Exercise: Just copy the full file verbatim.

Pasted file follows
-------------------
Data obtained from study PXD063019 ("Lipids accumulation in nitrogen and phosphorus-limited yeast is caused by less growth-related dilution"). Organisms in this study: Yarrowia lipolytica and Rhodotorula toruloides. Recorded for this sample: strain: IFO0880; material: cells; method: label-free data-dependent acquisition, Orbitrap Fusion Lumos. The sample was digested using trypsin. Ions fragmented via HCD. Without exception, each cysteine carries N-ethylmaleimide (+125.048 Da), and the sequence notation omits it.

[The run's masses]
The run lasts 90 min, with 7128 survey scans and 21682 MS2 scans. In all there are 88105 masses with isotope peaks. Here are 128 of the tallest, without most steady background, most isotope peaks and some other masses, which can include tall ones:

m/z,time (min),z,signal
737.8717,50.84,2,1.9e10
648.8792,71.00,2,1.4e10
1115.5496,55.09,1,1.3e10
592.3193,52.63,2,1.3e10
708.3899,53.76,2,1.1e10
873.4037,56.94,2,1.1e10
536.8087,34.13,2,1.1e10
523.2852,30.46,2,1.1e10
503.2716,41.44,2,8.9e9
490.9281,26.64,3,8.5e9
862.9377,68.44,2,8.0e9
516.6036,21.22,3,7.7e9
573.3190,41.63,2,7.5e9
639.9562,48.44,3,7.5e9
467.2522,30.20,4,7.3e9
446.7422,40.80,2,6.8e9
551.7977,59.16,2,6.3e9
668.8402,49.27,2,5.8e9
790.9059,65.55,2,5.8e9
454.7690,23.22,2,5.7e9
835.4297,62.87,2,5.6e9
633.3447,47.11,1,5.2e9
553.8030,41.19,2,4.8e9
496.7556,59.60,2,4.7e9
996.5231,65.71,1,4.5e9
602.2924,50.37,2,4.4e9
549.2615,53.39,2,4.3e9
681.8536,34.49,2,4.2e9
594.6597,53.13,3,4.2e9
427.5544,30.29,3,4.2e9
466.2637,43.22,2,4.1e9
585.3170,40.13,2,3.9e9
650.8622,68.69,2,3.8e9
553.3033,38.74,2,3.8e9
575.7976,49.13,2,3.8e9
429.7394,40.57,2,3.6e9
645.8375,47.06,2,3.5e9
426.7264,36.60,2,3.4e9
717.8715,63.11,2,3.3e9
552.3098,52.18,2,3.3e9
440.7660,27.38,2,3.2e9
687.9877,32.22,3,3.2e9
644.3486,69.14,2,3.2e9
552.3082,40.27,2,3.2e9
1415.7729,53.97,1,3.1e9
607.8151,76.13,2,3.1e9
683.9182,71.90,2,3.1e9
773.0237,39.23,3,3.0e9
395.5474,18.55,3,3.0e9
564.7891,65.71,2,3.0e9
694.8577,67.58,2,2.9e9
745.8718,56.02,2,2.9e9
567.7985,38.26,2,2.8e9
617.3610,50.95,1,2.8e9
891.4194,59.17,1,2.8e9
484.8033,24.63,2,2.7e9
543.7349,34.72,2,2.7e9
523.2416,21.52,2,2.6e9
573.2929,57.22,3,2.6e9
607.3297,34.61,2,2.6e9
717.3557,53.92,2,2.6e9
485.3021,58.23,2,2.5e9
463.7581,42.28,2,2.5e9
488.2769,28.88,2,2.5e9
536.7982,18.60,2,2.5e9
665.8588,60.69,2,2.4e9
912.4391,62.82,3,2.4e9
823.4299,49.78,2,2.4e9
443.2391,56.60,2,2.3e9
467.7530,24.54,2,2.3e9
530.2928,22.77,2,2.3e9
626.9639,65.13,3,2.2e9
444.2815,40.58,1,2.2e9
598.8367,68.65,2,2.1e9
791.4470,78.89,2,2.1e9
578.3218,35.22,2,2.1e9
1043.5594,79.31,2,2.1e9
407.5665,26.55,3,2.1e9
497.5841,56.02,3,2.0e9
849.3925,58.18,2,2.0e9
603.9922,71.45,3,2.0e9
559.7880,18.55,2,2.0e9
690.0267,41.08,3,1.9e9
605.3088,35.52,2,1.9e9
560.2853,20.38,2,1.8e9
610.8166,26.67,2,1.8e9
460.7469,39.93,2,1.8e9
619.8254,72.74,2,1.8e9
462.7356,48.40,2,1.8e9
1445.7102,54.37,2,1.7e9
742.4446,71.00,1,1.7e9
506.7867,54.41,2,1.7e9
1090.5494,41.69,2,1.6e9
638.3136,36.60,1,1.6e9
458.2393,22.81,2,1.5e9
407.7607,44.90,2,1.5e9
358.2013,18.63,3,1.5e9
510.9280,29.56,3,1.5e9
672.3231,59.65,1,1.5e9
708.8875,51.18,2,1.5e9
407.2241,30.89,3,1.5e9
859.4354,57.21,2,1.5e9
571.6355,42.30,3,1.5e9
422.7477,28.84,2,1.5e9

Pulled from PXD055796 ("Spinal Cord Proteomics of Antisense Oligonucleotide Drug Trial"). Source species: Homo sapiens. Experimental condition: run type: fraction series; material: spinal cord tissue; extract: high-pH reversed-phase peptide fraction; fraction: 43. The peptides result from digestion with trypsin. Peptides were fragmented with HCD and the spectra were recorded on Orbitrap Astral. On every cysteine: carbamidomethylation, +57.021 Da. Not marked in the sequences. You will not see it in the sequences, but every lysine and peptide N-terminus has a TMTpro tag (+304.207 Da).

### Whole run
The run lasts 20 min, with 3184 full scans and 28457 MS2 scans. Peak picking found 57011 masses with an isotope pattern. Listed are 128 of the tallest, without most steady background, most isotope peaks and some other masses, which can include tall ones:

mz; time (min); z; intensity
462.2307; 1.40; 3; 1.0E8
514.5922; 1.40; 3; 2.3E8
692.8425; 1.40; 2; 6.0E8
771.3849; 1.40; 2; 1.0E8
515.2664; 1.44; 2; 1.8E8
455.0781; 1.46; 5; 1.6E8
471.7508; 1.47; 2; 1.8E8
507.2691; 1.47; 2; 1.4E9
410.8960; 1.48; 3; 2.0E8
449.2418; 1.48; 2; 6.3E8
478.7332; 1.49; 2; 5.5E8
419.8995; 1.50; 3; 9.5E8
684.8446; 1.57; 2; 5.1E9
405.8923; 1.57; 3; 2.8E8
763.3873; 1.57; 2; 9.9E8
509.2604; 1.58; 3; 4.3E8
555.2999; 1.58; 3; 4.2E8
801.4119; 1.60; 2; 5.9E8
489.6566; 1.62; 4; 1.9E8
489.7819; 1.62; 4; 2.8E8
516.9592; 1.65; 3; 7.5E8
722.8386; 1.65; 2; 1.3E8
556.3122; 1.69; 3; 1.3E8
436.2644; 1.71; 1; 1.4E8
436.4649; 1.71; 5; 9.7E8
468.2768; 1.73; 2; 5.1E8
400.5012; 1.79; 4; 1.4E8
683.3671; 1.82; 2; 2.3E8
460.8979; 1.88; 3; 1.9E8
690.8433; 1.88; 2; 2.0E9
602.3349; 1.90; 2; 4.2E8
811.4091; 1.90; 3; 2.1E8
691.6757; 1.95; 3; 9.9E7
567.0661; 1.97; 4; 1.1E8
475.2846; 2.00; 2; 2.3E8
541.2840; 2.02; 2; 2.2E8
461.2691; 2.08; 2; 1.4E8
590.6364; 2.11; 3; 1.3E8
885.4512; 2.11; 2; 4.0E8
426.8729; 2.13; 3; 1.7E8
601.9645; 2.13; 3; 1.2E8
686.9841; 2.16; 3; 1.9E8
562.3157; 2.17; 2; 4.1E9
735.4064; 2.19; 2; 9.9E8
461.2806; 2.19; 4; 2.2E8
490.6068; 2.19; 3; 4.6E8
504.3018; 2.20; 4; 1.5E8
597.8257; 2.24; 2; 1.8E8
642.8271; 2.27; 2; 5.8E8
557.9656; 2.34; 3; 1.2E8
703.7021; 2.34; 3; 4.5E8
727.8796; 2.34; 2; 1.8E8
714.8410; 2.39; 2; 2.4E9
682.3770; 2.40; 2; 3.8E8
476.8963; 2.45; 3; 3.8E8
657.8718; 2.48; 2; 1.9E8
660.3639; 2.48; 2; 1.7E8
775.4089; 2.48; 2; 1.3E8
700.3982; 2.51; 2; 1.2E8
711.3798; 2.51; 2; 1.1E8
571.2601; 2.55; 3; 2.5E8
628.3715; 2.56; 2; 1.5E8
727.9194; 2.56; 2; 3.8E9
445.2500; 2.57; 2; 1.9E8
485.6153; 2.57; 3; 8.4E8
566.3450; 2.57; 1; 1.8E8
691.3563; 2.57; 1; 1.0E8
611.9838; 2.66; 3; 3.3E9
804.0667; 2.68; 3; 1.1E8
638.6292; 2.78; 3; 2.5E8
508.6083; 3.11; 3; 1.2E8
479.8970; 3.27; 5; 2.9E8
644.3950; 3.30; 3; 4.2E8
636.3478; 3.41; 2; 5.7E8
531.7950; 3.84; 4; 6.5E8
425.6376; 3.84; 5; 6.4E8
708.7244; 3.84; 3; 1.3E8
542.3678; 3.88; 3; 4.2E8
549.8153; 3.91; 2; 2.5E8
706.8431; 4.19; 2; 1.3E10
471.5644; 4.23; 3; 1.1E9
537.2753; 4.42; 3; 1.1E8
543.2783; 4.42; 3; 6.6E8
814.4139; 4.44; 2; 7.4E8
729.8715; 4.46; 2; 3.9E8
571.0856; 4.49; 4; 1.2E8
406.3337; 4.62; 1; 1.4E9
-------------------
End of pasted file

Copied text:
Data obtained from study PXD063019 ("Lipids accumulation in nitrogen and phosphorus-limited yeast is caused by less growth-related dilution"). Organisms in this study: Yarrowia lipolytica and Rhodotorula toruloides. Recorded for this sample: strain: IFO0880; material: cells; method: label-free data-dependent acquisition, Orbitrap Fusion Lumos. The sample was digested using trypsin. Ions fragmented via HCD. Without exception, each cysteine carries N-ethylmaleimide (+125.048 Da), and the sequence notation omits it.

[The run's masses]
The run lasts 90 min, with 7128 survey scans and 21682 MS2 scans. In all there are 88105 masses with isotope peaks. Here are 128 of the tallest, without most steady background, most isotope peaks and some other masses, which can include tall ones:

m/z,time (min),z,signal
737.8717,50.84,2,1.9e10
648.8792,71.00,2,1.4e10
1115.5496,55.09,1,1.3e10
592.3193,52.63,2,1.3e10
708.3899,53.76,2,1.1e10
873.4037,56.94,2,1.1e10
536.8087,34.13,2,1.1e10
523.2852,30.46,2,1.1e10
503.2716,41.44,2,8.9e9
490.9281,26.64,3,8.5e9
862.9377,68.44,2,8.0e9
516.6036,21.22,3,7.7e9
573.3190,41.63,2,7.5e9
639.9562,48.44,3,7.5e9
467.2522,30.20,4,7.3e9
446.7422,40.80,2,6.8e9
551.7977,59.16,2,6.3e9
668.8402,49.27,2,5.8e9
790.9059,65.55,2,5.8e9
454.7690,23.22,2,5.7e9
835.4297,62.87,2,5.6e9
633.3447,47.11,1,5.2e9
553.8030,41.19,2,4.8e9
496.7556,59.60,2,4.7e9
996.5231,65.71,1,4.5e9
602.2924,50.37,2,4.4e9
549.2615,53.39,2,4.3e9
681.8536,34.49,2,4.2e9
594.6597,53.13,3,4.2e9
427.5544,30.29,3,4.2e9
466.2637,43.22,2,4.1e9
585.3170,40.13,2,3.9e9
650.8622,68.69,2,3.8e9
553.3033,38.74,2,3.8e9
575.7976,49.13,2,3.8e9
429.7394,40.57,2,3.6e9
645.8375,47.06,2,3.5e9
426.7264,36.60,2,3.4e9
717.8715,63.11,2,3.3e9
552.3098,52.18,2,3.3e9
440.7660,27.38,2,3.2e9
687.9877,32.22,3,3.2e9
644.3486,69.14,2,3.2e9
552.3082,40.27,2,3.2e9
1415.7729,53.97,1,3.1e9
607.8151,76.13,2,3.1e9
683.9182,71.90,2,3.1e9
773.0237,39.23,3,3.0e9
395.5474,18.55,3,3.0e9
564.7891,65.71,2,3.0e9
694.8577,67.58,2,2.9e9
745.8718,56.02,2,2.9e9
567.7985,38.26,2,2.8e9
617.3610,50.95,1,2.8e9
891.4194,59.17,1,2.8e9
484.8033,24.63,2,2.7e9
543.7349,34.72,2,2.7e9
523.2416,21.52,2,2.6e9
573.2929,57.22,3,2.6e9
607.3297,34.61,2,2.6e9
717.3557,53.92,2,2.6e9
485.3021,58.23,2,2.5e9
463.7581,42.28,2,2.5e9
488.2769,28.88,2,2.5e9
536.7982,18.60,2,2.5e9
665.8588,60.69,2,2.4e9
912.4391,62.82,3,2.4e9
823.4299,49.78,2,2.4e9
443.2391,56.60,2,2.3e9
467.7530,24.54,2,2.3e9
530.2928,22.77,2,2.3e9
626.9639,65.13,3,2.2e9
444.2815,40.58,1,2.2e9
598.8367,68.65,2,2.1e9
791.4470,78.89,2,2.1e9
578.3218,35.22,2,2.1e9
1043.5594,79.31,2,2.1e9
407.5665,26.55,3,2.1e9
497.5841,56.02,3,2.0e9
849.3925,58.18,2,2.0e9
603.9922,71.45,3,2.0e9
559.7880,18.55,2,2.0e9
690.0267,41.08,3,1.9e9
605.3088,35.52,2,1.9e9
560.2853,20.38,2,1.8e9
610.8166,26.67,2,1.8e9
460.7469,39.93,2,1.8e9
619.8254,72.74,2,1.8e9
462.7356,48.40,2,1.8e9
1445.7102,54.37,2,1.7e9
742.4446,71.00,1,1.7e9
506.7867,54.41,2,1.7e9
1090.5494,41.69,2,1.6e9
638.3136,36.60,1,1.6e9
458.2393,22.81,2,1.5e9
407.7607,44.90,2,1.5e9
358.2013,18.63,3,1.5e9
510.9280,29.56,3,1.5e9
672.3231,59.65,1,1.5e9
708.8875,51.18,2,1.5e9
407.2241,30.89,3,1.5e9
859.4354,57.21,2,1.5e9
571.6355,42.30,3,1.5e9
422.7477,28.84,2,1.5e9

Pulled from PXD055796 ("Spinal Cord Proteomics of Antisense Oligonucleotide Drug Trial"). Source species: Homo sapiens. Experimental condition: run type: fraction series; material: spinal cord tissue; extract: high-pH reversed-phase peptide fraction; fraction: 43. The peptides result from digestion with trypsin. Peptides were fragmented with HCD and the spectra were recorded on Orbitrap Astral. On every cysteine: carbamidomethylation, +57.021 Da. Not marked in the sequences. You will not see it in the sequences, but every lysine and peptide N-terminus has a TMTpro tag (+304.207 Da).

### Whole run
The run lasts 20 min, with 3184 full scans and 28457 MS2 scans. Peak picking found 57011 masses with an isotope pattern. Listed are 128 of the tallest, without most steady background, most isotope peaks and some other masses, which can include tall ones:

mz; time (min); z; intensity
462.2307; 1.40; 3; 1.0E8
514.5922; 1.40; 3; 2.3E8
692.8425; 1.40; 2; 6.0E8
771.3849; 1.40; 2; 1.0E8
515.2664; 1.44; 2; 1.8E8
455.0781; 1.46; 5; 1.6E8
471.7508; 1.47; 2; 1.8E8
507.2691; 1.47; 2; 1.4E9
410.8960; 1.48; 3; 2.0E8
449.2418; 1.48; 2; 6.3E8
478.7332; 1.49; 2; 5.5E8
419.8995; 1.50; 3; 9.5E8
684.8446; 1.57; 2; 5.1E9
405.8923; 1.57; 3; 2.8E8
763.3873; 1.57; 2; 9.9E8
509.2604; 1.58; 3; 4.3E8
555.2999; 1.58; 3; 4.2E8
801.4119; 1.60; 2; 5.9E8
489.6566; 1.62; 4; 1.9E8
489.7819; 1.62; 4; 2.8E8
516.9592; 1.65; 3; 7.5E8
722.8386; 1.65; 2; 1.3E8
556.3122; 1.69; 3; 1.3E8
436.2644; 1.71; 1; 1.4E8
436.4649; 1.71; 5; 9.7E8
468.2768; 1.73; 2; 5.1E8
400.5012; 1.79; 4; 1.4E8
683.3671; 1.82; 2; 2.3E8
460.8979; 1.88; 3; 1.9E8
690.8433; 1.88; 2; 2.0E9
602.3349; 1.90; 2; 4.2E8
811.4091; 1.90; 3; 2.1E8
691.6757; 1.95; 3; 9.9E7
567.0661; 1.97; 4; 1.1E8
475.2846; 2.00; 2; 2.3E8
541.2840; 2.02; 2; 2.2E8
461.2691; 2.08; 2; 1.4E8
590.6364; 2.11; 3; 1.3E8
885.4512; 2.11; 2; 4.0E8
426.8729; 2.13; 3; 1.7E8
601.9645; 2.13; 3; 1.2E8
686.9841; 2.16; 3; 1.9E8
562.3157; 2.17; 2; 4.1E9
735.4064; 2.19; 2; 9.9E8
461.2806; 2.19; 4; 2.2E8
490.6068; 2.19; 3; 4.6E8
504.3018; 2.20; 4; 1.5E8
597.8257; 2.24; 2; 1.8E8
642.8271; 2.27; 2; 5.8E8
557.9656; 2.34; 3; 1.2E8
703.7021; 2.34; 3; 4.5E8
727.8796; 2.34; 2; 1.8E8
714.8410; 2.39; 2; 2.4E9
682.3770; 2.40; 2; 3.8E8
476.8963; 2.45; 3; 3.8E8
657.8718; 2.48; 2; 1.9E8
660.3639; 2.48; 2; 1.7E8
775.4089; 2.48; 2; 1.3E8
700.3982; 2.51; 2; 1.2E8
711.3798; 2.51; 2; 1.1E8
571.2601; 2.55; 3; 2.5E8
628.3715; 2.56; 2; 1.5E8
727.9194; 2.56; 2; 3.8E9
445.2500; 2.57; 2; 1.9E8
485.6153; 2.57; 3; 8.4E8
566.3450; 2.57; 1; 1.8E8
691.3563; 2.57; 1; 1.0E8
611.9838; 2.66; 3; 3.3E9
804.0667; 2.68; 3; 1.1E8
638.6292; 2.78; 3; 2.5E8
508.6083; 3.11; 3; 1.2E8
479.8970; 3.27; 5; 2.9E8
644.3950; 3.30; 3; 4.2E8
636.3478; 3.41; 2; 5.7E8
531.7950; 3.84; 4; 6.5E8
425.6376; 3.84; 5; 6.4E8
708.7244; 3.84; 3; 1.3E8
542.3678; 3.88; 3; 4.2E8
549.8153; 3.91; 2; 2.5E8
706.8431; 4.19; 2; 1.3E10
471.5644; 4.23; 3; 1.1E9
537.2753; 4.42; 3; 1.1E8
543.2783; 4.42; 3; 6.6E8
814.4139; 4.44; 2; 7.4E8
729.8715; 4.46; 2; 3.9E8
571.0856; 4.49; 4; 1.2E8
406.3337; 4.62; 1; 1.4E9